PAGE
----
These are difficult times for everyone. It’s important that we all support each other and treat each other with respect and kindness.

Thank you for your support in these challenging times.

We invite you to contact us with any questions or concerns at info@grownyc.org.

 

Stay safe and be well.

Marcel Van Ooyen

President/CEO GrowNYC

 

GrowNYC’s/Greenmarket’s Safety and Social Distancing Protocols:

In addition to the already implemented safety protocols listed below, we are planning further safety measures. At all markets where we have the ability to spread out (down a sidewalk or into other adjacent vacant space), Producers’ tents will be separated at least 10 feet from one another. For those markets where this is not an option (like the Union Square Greenmarket), we will reconfigure markets and limit the number of customers shopping at any given time. At all markets we will provide clear demarcations to keep shoppers at least 6 feet apart, and we will engage additional staff on the ground to help customers and Producers navigate these new systems.

Already implemented safety protocols:

  • Only Producers and their staff may handle products. Customers must not touch any produce or products until after they have purchased (as mentioned above)
  • Market staff will separate farm stand spaces with at least 2 feet of distance between the tents, more where possible, to reduce congestion
  • There is no sampling of products at markets until further notice
  • There is no selling of apple cider by the cup
  • All Producers must wear protective gloves
  • All farm stands must use vinyl or plastic table covers for easy sanitizing
  • All producers need to be sanitizing their stands regularly, primarily wiping down tables, terminals, cash boxes, etc.
  • All GrowNYC staff and Producers must stay home if they are sick
  • All staff processing credit/debit/snap transactions must wear protective gloves
  • We will provide hand sanitizer at our market manager stations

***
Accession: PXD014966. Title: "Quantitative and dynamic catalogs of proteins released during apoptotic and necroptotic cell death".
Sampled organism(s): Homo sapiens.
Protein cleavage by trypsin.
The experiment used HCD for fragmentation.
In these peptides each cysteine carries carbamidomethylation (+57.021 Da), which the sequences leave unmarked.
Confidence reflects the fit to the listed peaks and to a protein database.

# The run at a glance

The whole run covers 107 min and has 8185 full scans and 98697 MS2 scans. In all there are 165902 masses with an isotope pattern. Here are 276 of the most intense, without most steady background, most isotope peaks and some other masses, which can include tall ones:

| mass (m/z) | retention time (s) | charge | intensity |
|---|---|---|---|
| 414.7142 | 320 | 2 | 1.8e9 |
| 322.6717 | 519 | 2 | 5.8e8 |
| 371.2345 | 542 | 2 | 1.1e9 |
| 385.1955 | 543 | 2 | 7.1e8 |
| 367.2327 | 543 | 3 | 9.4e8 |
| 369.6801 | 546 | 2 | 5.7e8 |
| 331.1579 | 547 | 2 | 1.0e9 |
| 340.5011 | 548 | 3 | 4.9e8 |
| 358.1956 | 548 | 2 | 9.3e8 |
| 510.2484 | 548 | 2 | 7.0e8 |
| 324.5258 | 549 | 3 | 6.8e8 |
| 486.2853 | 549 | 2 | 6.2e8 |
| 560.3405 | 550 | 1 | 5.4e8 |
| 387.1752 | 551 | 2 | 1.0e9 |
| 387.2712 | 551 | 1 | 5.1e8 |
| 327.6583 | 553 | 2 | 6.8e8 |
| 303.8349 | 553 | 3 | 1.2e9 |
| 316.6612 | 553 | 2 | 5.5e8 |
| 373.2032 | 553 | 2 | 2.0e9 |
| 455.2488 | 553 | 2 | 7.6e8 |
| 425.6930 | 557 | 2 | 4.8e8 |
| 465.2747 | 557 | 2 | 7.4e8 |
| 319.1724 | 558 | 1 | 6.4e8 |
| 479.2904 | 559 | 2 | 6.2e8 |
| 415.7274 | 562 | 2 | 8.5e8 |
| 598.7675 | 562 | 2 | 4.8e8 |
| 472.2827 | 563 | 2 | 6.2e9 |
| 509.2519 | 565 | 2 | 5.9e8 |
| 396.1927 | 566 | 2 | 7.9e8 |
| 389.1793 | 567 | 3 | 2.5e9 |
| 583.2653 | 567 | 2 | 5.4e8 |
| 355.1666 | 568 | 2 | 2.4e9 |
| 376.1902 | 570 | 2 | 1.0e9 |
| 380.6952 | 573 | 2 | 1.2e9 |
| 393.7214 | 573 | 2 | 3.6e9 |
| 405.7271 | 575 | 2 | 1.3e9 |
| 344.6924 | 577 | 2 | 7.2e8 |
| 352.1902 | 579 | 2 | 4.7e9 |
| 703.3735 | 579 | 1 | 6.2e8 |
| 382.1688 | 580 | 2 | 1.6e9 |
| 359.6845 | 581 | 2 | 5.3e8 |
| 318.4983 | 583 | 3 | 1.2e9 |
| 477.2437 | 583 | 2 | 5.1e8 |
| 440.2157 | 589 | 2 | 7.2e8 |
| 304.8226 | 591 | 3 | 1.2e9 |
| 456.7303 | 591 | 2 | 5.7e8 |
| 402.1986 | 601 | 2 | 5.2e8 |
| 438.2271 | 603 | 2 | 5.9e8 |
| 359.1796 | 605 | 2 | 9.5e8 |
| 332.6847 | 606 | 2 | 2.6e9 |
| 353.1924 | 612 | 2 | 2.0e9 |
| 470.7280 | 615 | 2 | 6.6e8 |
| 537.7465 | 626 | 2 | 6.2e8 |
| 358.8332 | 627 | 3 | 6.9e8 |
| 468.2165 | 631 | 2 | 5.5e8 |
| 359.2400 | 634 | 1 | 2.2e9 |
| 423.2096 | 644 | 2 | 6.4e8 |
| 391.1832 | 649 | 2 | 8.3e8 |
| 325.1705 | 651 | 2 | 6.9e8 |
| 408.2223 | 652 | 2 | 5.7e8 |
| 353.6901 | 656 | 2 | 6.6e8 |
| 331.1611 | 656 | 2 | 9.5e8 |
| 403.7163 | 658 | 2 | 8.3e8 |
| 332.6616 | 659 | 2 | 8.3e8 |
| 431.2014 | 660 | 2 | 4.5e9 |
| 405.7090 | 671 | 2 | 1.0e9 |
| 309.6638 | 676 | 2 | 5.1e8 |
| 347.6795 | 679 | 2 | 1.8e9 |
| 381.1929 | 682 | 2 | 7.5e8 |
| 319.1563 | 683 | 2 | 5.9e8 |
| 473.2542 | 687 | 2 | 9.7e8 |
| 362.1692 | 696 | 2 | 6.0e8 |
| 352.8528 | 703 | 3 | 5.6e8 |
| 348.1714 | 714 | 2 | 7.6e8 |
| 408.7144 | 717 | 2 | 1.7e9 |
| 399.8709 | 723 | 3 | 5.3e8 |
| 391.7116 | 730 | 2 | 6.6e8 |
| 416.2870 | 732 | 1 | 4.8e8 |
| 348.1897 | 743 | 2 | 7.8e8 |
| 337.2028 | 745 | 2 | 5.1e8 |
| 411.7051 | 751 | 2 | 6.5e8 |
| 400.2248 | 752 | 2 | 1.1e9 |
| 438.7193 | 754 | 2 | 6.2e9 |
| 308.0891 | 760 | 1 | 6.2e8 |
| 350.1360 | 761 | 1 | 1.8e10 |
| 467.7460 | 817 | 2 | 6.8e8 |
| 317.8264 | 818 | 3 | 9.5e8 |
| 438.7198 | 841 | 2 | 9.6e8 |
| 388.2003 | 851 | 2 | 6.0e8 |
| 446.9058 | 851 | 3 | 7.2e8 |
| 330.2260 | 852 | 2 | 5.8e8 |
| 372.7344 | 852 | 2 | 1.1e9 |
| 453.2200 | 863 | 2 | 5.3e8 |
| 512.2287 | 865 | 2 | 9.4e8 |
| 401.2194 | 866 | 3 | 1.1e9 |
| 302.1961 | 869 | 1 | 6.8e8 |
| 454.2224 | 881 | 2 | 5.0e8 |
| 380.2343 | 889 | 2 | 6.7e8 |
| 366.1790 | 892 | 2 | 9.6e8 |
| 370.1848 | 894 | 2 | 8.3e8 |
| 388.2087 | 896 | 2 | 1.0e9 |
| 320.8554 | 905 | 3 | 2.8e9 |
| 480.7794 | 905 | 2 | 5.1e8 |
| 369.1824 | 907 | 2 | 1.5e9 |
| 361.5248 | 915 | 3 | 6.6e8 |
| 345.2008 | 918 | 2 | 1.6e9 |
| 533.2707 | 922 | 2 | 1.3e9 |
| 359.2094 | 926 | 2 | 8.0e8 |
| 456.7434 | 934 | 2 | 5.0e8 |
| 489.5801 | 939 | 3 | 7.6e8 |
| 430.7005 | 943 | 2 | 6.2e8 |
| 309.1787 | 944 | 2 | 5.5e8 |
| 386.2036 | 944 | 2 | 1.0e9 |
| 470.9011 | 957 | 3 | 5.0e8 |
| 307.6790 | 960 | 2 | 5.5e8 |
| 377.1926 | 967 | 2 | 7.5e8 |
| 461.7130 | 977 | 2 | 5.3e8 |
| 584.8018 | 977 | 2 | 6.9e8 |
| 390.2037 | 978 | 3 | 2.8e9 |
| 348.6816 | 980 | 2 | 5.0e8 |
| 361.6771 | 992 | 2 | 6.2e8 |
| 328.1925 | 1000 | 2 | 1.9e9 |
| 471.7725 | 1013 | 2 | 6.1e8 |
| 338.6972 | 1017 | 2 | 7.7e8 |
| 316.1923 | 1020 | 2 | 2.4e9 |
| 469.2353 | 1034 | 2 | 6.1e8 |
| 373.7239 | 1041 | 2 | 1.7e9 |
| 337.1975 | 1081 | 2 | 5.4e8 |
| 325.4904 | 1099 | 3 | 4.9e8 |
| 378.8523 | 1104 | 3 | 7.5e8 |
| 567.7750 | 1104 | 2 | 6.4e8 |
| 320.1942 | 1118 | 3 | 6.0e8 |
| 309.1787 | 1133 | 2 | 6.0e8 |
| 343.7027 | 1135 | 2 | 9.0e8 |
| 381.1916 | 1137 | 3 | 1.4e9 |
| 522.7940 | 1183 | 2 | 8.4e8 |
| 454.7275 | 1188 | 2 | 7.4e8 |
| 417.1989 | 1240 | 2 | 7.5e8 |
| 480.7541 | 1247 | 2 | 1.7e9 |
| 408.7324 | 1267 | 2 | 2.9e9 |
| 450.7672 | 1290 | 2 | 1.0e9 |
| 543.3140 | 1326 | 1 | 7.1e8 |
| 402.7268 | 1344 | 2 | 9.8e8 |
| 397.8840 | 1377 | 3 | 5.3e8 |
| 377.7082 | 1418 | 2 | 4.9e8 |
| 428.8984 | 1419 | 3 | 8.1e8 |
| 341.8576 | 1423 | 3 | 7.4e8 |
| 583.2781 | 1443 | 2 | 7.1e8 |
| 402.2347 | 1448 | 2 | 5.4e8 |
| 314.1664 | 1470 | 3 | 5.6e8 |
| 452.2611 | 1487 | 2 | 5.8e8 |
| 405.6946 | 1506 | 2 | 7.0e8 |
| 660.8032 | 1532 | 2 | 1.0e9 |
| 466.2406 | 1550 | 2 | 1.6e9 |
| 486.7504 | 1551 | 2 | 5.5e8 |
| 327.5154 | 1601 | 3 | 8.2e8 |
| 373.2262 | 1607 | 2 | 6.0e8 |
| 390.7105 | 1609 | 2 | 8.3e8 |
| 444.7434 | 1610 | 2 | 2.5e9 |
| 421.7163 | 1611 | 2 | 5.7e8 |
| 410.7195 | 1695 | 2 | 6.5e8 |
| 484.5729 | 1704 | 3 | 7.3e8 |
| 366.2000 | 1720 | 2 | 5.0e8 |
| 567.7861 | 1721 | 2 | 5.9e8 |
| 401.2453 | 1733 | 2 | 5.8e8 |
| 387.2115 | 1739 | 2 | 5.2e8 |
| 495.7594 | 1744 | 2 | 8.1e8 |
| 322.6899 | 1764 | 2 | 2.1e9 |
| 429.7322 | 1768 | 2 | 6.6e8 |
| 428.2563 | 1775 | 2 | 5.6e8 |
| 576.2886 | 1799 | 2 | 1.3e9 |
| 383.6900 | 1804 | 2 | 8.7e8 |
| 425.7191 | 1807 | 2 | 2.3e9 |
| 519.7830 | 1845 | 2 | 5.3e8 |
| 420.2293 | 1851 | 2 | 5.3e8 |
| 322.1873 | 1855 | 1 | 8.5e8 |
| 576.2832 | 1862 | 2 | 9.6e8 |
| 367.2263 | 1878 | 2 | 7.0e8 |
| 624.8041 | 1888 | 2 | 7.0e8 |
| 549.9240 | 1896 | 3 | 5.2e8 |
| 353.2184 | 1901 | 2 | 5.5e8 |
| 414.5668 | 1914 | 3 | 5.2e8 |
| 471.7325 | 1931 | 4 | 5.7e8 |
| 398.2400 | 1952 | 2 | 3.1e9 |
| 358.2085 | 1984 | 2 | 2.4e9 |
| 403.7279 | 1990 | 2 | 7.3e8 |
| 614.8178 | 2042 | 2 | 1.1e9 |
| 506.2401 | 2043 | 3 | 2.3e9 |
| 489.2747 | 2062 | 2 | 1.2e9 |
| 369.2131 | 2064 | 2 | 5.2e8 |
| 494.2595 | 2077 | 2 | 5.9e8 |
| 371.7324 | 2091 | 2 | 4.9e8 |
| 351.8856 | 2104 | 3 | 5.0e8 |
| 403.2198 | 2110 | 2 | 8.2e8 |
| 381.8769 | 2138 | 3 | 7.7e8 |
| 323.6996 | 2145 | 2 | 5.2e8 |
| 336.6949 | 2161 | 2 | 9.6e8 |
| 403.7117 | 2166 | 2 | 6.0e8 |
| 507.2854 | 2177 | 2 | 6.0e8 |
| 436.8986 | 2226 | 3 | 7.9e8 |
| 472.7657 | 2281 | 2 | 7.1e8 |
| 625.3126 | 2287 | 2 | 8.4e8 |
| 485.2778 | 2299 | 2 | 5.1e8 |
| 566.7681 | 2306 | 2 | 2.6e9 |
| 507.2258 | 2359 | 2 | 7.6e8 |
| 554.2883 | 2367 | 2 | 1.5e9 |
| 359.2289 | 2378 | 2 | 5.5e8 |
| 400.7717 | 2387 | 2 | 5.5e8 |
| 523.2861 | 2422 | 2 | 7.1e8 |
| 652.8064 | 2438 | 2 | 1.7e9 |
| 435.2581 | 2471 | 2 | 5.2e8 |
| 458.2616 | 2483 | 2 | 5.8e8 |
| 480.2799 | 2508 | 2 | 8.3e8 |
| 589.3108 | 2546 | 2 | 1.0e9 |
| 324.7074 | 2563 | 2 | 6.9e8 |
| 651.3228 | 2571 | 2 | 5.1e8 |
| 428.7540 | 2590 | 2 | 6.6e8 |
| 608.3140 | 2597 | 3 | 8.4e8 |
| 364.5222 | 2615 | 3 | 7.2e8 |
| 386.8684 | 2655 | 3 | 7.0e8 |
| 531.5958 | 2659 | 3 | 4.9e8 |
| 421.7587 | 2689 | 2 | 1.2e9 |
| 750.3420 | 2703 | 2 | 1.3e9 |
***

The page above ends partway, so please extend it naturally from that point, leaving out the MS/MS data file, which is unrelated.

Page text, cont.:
Please respect our market staff on the front lines and the farmers behind the stands who are coming into the city to feed us.

Governor's Executive Order

Earlier today, Governor Andrew M. Cuomo announced he is signing the "New York State on PAUSE" executive order, a 10-point policy to assure uniform safety for everyone. It includes a new directive that all non-essential businesses statewide must close in-office personnel functions effective at 8PM on Sunday, March 22. Guidance on essential services under the executive order is as follows:

ESSENTIAL BUSINESSES OR ENTITIESincluding any for profit or non-profit, regardless of the nature of the service, the function they perform, or its corporate or entity structure, are not subject to the in-person restriction.

For purposes of Executive Order 202.6, "Essential Business," means:

4. Essential Retail, Including:

  • grocery stores including all food and beverage stores
  • pharmacies
  • convenience stores
  • farmer's market
  • gas stations
  • restaurants/bars (but only for take-out/delivery)
  • hardware and building material stores

GrowNYC Celebrates 50 Years of Earth Day

March 22, 2020
Posted in GrowNYC | Tagged Earth Day

On this day 50 years ago, 20 million people across the country joined together to fight for a better future for our environment in what became the first Earth Day. The Council on the Environment of New York City (CENYC), now GrowNYC, was born out of the spirit of that day in 1970. 

CENYC was initially a policy-based organization, writing comprehensive reports about quality of life issues like air pollution, traffic, and noise. Our city has changed a lot since then and so have we. As the largest and most established environmental organization in NYC, we are proud to have played a pivotal role in helping New York City transform over the past five decades. 

Now, 3 million New Yorkers each year participate in our programs. We envision a New York in which every New Yorker can flourish. Every garden. Every school. Every street. Every neighborhood. Every borough. 

As we all do our part to stay home and stop the spread of the coronavirus, there are still many ways you can have a positive impact on the environment: 

We believe collective actions make a difference. Together we can create a city and a planet that are sustainable and resilient for generations to come. 

Happy Earth Day!

Women's History Month, Staff and Farmer Picks

March 5, 2020